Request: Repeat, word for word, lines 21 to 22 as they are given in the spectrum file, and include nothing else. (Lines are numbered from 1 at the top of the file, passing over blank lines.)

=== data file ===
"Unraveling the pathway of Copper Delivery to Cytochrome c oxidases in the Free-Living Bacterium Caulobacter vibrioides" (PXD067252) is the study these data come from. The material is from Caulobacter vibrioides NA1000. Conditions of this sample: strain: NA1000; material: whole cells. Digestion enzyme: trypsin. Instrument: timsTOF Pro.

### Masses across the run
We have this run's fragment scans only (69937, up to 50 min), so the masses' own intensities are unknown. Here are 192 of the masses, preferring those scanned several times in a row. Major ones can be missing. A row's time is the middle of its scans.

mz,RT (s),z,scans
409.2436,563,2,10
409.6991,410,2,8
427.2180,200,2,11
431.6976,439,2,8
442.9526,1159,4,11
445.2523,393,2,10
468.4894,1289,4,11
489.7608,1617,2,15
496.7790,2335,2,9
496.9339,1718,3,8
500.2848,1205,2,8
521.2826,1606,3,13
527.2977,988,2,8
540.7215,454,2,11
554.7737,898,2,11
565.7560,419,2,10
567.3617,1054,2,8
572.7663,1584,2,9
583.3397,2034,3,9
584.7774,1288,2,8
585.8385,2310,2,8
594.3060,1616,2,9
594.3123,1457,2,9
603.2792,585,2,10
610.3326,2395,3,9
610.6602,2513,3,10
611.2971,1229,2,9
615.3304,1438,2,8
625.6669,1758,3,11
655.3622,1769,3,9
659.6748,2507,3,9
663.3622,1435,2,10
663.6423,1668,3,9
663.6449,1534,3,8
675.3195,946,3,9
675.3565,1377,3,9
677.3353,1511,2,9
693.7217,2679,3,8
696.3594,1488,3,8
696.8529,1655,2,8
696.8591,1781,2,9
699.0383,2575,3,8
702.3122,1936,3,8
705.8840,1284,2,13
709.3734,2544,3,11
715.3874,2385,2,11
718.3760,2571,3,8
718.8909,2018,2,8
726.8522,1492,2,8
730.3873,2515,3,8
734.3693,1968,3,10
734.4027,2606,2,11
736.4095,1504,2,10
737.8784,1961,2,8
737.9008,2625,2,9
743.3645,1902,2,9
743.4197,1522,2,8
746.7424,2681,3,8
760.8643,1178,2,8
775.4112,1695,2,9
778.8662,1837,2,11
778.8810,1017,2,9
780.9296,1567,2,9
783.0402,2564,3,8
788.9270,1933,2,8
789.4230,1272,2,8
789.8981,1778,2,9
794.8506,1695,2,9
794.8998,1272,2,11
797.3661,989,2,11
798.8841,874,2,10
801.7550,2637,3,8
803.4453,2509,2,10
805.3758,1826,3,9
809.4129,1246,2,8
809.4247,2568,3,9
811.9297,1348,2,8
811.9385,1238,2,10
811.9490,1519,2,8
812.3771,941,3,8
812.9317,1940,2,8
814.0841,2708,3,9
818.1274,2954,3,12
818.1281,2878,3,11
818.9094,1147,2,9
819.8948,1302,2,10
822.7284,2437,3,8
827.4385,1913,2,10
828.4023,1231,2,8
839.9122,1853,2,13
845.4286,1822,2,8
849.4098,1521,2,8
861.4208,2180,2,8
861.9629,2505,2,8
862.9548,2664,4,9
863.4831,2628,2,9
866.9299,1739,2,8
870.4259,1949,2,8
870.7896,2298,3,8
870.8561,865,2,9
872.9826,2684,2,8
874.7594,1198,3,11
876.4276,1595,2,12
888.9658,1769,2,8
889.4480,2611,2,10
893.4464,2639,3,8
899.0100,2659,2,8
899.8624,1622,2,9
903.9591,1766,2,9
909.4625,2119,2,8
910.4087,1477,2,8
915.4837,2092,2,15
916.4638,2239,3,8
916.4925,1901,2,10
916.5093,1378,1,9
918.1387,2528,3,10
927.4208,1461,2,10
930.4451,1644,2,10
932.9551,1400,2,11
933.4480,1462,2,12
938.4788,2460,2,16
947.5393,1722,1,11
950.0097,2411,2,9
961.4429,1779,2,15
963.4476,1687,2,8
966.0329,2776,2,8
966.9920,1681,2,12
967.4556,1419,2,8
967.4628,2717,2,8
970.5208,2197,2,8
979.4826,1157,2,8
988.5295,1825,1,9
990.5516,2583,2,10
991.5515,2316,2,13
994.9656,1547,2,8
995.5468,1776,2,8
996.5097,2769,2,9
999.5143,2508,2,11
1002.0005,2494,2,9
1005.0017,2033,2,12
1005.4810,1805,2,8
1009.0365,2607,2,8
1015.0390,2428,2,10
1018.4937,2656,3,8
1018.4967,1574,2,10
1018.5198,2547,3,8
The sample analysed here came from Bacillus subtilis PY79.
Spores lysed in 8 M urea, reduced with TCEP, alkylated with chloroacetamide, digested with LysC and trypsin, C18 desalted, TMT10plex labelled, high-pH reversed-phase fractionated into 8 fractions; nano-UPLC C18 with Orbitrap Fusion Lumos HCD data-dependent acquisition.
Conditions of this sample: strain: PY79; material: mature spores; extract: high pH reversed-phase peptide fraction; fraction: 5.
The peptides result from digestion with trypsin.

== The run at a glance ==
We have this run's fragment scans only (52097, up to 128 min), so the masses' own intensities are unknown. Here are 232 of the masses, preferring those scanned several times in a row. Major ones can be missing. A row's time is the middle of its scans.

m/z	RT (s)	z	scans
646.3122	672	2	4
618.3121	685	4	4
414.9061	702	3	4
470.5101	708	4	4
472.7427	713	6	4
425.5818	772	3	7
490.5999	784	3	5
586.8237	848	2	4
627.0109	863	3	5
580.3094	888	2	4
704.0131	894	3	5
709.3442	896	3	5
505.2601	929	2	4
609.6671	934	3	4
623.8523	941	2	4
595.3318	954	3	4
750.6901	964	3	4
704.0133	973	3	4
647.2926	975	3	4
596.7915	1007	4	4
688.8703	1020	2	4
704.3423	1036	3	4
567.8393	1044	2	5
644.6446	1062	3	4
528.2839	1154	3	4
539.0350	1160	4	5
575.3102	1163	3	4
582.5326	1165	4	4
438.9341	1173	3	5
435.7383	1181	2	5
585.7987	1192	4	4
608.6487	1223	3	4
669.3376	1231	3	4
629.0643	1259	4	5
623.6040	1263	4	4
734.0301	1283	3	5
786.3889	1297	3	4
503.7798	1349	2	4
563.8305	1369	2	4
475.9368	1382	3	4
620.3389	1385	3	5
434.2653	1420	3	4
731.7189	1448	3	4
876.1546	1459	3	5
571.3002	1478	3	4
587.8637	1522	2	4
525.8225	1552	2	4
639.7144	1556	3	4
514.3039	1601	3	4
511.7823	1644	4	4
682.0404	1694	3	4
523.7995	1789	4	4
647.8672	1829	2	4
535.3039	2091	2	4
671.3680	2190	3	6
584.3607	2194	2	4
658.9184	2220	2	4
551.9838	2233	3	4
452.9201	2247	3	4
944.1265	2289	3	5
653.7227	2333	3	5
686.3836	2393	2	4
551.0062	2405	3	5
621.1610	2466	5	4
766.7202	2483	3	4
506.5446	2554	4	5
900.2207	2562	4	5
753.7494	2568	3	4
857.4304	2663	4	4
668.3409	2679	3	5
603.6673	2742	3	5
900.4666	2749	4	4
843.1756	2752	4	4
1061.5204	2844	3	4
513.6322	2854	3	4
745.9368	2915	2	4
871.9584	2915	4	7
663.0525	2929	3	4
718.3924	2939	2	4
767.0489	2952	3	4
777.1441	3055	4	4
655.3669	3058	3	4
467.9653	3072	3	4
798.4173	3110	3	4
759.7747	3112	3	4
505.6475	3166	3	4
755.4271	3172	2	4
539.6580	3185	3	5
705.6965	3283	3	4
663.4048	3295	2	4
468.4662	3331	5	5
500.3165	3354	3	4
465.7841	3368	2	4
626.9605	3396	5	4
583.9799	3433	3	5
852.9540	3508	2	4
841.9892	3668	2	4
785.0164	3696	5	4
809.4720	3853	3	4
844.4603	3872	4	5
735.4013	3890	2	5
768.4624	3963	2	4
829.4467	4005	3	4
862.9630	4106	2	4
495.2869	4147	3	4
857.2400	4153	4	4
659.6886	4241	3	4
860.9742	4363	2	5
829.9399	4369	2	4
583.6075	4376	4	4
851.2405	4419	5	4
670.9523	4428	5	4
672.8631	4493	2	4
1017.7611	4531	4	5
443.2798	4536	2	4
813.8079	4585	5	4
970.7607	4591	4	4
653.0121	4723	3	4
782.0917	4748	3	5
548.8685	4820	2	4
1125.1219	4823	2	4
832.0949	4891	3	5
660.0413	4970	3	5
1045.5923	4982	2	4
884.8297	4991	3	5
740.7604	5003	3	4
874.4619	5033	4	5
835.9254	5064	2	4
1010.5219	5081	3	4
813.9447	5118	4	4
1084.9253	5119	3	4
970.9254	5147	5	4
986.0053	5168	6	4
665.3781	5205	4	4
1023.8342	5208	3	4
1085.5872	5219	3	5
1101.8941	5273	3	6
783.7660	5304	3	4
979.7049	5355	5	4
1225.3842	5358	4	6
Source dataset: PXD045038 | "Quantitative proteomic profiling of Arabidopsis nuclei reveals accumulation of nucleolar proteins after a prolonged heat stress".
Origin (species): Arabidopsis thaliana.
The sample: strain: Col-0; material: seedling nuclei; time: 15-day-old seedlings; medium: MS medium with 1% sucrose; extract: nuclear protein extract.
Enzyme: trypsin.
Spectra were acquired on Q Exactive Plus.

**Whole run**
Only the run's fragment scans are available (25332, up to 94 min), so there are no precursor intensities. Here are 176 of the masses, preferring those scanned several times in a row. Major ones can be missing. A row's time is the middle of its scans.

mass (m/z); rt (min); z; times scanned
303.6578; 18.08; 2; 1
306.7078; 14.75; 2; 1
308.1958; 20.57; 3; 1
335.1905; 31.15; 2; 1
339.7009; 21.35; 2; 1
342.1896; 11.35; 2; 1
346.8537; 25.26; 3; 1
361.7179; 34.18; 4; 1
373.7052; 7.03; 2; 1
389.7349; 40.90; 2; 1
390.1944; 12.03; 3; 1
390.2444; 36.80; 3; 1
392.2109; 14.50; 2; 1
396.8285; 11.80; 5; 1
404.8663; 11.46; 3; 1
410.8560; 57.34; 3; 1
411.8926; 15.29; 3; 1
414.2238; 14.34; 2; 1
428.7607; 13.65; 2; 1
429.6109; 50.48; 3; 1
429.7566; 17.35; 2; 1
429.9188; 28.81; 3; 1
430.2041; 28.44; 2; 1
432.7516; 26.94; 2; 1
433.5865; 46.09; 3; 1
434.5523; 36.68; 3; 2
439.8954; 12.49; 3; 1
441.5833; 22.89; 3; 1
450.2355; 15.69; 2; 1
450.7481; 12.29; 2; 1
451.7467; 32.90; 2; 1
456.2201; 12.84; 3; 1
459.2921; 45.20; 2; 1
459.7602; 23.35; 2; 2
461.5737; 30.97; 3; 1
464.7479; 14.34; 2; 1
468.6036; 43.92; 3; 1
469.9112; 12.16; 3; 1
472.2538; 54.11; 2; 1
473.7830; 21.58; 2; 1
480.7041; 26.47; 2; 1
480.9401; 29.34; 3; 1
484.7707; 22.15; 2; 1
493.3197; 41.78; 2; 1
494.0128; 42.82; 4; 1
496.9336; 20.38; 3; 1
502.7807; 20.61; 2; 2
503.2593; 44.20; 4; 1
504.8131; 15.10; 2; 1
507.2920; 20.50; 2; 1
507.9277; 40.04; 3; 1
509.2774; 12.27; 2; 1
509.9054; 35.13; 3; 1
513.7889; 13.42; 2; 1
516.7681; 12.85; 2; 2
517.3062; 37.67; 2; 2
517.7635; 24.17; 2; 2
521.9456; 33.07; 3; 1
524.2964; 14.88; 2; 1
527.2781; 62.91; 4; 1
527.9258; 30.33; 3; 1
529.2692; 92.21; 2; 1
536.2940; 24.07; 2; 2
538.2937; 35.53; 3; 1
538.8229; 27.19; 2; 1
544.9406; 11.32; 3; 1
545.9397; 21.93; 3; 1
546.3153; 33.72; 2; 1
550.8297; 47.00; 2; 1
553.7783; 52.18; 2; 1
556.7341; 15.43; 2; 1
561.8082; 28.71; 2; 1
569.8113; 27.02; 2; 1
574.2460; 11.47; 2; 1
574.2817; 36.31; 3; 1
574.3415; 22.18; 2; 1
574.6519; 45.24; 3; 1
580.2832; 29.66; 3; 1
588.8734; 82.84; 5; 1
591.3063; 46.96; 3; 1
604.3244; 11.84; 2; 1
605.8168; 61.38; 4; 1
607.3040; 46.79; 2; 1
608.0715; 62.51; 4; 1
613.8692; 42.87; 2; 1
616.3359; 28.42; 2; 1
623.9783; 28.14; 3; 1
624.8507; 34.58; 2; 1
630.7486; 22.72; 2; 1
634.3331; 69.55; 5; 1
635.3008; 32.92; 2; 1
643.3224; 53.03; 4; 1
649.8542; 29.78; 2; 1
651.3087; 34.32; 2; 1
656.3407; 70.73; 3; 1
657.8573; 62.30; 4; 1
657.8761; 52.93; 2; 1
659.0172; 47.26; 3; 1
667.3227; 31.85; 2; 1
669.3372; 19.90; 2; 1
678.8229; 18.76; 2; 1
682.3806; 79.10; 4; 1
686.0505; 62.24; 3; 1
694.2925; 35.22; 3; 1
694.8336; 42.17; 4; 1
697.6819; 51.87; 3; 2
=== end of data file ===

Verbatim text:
567.3617,1054,2,8
572.7663,1584,2,9